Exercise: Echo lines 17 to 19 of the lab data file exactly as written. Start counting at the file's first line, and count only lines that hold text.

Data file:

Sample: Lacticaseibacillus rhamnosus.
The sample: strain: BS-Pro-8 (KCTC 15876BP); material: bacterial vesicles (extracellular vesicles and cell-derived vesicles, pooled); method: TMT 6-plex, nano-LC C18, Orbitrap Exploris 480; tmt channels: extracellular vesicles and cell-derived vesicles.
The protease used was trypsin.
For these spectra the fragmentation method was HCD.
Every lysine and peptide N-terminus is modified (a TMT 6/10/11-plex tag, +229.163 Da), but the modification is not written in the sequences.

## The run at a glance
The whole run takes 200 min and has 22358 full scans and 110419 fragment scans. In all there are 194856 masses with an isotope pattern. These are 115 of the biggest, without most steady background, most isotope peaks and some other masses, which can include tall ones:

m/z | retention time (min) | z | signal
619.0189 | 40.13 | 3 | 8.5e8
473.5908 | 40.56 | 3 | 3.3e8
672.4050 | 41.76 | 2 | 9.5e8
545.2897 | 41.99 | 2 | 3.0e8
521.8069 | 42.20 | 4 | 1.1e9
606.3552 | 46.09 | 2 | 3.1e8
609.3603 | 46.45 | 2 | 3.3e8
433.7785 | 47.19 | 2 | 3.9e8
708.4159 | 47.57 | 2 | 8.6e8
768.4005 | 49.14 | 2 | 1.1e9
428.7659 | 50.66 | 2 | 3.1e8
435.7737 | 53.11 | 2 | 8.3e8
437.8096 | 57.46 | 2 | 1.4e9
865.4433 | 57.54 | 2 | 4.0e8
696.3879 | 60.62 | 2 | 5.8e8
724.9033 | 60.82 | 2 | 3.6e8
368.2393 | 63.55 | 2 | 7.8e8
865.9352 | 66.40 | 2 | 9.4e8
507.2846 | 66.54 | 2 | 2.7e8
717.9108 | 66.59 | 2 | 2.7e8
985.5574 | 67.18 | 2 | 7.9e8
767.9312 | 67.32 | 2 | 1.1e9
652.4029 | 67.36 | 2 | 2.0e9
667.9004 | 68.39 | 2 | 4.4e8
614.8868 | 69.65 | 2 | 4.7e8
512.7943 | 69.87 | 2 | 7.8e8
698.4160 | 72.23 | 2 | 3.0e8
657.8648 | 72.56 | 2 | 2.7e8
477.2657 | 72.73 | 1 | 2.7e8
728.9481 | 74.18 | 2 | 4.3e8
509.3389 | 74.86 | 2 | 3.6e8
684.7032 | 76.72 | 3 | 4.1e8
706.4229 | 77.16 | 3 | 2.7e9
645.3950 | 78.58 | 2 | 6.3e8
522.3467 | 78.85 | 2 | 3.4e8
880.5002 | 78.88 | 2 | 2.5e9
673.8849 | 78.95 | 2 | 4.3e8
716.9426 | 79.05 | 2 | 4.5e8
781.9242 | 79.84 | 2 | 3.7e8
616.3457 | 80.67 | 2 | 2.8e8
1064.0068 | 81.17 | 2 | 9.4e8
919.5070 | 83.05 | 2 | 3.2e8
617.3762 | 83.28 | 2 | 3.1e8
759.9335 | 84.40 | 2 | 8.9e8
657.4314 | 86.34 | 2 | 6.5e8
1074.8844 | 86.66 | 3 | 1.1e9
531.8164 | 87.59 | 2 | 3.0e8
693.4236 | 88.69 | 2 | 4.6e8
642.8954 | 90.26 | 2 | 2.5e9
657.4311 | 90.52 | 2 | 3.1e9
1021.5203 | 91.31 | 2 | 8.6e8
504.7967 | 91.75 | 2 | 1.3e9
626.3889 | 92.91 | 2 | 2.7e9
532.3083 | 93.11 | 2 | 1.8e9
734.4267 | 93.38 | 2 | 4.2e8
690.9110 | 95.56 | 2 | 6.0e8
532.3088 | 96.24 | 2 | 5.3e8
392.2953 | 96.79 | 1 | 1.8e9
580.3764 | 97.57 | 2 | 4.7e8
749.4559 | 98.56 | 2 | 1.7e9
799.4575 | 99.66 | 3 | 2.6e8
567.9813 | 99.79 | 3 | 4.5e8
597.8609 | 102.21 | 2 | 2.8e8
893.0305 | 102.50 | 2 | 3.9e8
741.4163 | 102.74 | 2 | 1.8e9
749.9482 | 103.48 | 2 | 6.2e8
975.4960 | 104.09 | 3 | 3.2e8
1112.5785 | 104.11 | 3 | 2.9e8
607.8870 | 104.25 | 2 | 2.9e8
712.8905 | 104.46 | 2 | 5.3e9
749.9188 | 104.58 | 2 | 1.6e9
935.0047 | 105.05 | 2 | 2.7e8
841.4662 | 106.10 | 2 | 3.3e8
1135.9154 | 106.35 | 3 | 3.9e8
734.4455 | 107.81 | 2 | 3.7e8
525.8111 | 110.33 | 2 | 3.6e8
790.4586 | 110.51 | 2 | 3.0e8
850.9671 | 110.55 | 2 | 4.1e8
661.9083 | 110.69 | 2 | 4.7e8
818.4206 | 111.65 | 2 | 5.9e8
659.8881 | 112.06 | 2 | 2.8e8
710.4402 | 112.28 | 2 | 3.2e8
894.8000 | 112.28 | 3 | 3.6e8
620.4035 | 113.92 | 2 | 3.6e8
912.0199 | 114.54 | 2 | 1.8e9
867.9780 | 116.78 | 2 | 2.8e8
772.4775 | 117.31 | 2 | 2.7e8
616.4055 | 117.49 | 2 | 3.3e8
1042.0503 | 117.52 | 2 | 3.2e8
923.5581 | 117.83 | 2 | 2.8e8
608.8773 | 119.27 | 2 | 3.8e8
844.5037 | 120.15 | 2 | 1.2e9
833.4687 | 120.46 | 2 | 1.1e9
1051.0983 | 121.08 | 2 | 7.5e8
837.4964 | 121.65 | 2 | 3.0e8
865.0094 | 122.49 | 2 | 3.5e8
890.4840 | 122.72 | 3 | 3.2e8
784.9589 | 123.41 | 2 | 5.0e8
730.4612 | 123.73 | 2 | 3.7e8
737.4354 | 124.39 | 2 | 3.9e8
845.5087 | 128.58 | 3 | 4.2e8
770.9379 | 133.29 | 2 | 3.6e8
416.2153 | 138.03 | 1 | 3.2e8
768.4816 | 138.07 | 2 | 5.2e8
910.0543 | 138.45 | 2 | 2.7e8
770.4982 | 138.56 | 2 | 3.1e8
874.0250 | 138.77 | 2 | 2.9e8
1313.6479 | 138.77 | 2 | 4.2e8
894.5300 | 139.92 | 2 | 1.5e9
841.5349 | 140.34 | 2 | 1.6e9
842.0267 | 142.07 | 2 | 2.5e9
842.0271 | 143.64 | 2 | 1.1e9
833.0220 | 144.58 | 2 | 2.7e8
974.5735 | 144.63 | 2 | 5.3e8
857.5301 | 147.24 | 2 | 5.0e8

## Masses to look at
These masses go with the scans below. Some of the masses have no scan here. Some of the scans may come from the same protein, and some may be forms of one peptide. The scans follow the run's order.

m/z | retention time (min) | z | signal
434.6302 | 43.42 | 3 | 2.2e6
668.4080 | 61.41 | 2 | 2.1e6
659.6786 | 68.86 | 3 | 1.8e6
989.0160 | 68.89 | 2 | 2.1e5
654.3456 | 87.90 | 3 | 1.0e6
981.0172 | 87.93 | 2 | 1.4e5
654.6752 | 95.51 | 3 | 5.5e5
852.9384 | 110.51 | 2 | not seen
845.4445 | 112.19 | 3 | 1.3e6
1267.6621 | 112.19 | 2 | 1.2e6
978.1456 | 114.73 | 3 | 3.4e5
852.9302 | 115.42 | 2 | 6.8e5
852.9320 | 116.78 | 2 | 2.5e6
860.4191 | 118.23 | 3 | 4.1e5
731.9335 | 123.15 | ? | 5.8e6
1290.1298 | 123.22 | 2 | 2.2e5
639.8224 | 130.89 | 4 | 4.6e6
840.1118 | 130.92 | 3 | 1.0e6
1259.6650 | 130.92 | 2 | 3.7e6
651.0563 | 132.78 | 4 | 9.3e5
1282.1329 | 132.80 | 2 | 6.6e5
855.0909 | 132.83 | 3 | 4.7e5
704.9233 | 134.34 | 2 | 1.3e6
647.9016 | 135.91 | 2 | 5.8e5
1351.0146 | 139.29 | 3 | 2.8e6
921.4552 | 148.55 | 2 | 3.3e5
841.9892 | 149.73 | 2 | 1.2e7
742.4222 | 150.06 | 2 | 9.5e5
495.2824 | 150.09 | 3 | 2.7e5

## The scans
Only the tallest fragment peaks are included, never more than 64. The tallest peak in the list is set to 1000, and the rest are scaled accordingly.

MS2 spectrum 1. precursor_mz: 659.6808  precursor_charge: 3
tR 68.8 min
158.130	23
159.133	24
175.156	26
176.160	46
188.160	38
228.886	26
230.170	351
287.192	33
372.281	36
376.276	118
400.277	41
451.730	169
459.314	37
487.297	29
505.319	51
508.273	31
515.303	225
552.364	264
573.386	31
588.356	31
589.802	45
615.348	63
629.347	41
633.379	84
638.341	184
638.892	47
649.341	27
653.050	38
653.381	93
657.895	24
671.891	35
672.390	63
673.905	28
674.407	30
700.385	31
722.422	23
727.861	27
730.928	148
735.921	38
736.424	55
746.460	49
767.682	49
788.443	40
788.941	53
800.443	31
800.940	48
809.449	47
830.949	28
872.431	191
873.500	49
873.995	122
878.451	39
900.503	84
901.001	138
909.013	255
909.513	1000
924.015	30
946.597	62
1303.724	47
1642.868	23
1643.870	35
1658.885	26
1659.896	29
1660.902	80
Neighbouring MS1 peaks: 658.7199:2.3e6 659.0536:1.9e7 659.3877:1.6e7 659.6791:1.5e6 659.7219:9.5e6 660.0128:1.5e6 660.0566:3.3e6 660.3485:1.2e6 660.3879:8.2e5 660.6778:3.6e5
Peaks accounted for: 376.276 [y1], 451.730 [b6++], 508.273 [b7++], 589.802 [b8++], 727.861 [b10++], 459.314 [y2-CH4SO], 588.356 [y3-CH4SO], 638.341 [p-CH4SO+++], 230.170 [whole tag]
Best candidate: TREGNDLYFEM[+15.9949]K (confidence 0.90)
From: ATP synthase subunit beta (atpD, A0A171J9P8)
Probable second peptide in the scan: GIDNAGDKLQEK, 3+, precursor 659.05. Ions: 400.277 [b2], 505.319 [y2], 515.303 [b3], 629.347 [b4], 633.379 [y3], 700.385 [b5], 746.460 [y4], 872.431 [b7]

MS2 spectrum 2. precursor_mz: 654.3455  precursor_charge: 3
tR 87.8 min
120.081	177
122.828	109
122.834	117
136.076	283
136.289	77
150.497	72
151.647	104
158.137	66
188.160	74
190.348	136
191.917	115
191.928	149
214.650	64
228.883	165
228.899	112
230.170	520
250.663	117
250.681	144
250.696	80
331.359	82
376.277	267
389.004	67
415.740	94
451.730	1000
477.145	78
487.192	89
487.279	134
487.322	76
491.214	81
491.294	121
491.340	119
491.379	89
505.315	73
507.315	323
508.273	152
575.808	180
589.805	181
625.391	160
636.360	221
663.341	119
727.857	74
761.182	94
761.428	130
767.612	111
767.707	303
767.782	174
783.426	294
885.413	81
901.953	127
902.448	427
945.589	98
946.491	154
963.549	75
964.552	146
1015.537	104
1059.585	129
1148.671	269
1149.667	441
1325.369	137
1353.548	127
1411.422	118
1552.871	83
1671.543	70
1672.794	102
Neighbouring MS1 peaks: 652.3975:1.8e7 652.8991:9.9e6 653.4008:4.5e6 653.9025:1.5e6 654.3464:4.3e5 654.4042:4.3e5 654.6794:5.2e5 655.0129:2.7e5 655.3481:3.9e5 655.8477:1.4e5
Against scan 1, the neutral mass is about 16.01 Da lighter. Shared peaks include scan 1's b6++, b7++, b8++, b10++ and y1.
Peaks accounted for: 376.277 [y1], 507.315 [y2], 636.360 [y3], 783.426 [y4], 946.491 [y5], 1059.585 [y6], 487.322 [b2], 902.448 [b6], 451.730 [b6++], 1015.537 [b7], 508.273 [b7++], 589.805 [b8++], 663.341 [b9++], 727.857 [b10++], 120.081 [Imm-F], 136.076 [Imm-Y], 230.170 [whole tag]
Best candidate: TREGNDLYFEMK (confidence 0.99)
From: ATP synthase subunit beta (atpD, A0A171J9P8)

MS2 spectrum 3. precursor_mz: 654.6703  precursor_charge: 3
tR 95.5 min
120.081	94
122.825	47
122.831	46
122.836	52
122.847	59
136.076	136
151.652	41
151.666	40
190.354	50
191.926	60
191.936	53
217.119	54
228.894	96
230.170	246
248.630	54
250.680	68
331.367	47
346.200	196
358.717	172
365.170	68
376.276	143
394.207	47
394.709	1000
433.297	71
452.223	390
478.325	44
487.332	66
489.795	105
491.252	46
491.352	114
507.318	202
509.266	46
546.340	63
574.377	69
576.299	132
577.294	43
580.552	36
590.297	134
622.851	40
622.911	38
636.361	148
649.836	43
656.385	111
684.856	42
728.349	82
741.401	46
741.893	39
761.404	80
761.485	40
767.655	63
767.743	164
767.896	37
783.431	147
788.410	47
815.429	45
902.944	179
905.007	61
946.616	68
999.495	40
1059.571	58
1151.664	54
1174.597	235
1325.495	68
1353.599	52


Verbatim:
708.4159 | 47.57 | 2 | 8.6e8
768.4005 | 49.14 | 2 | 1.1e9
428.7659 | 50.66 | 2 | 3.1e8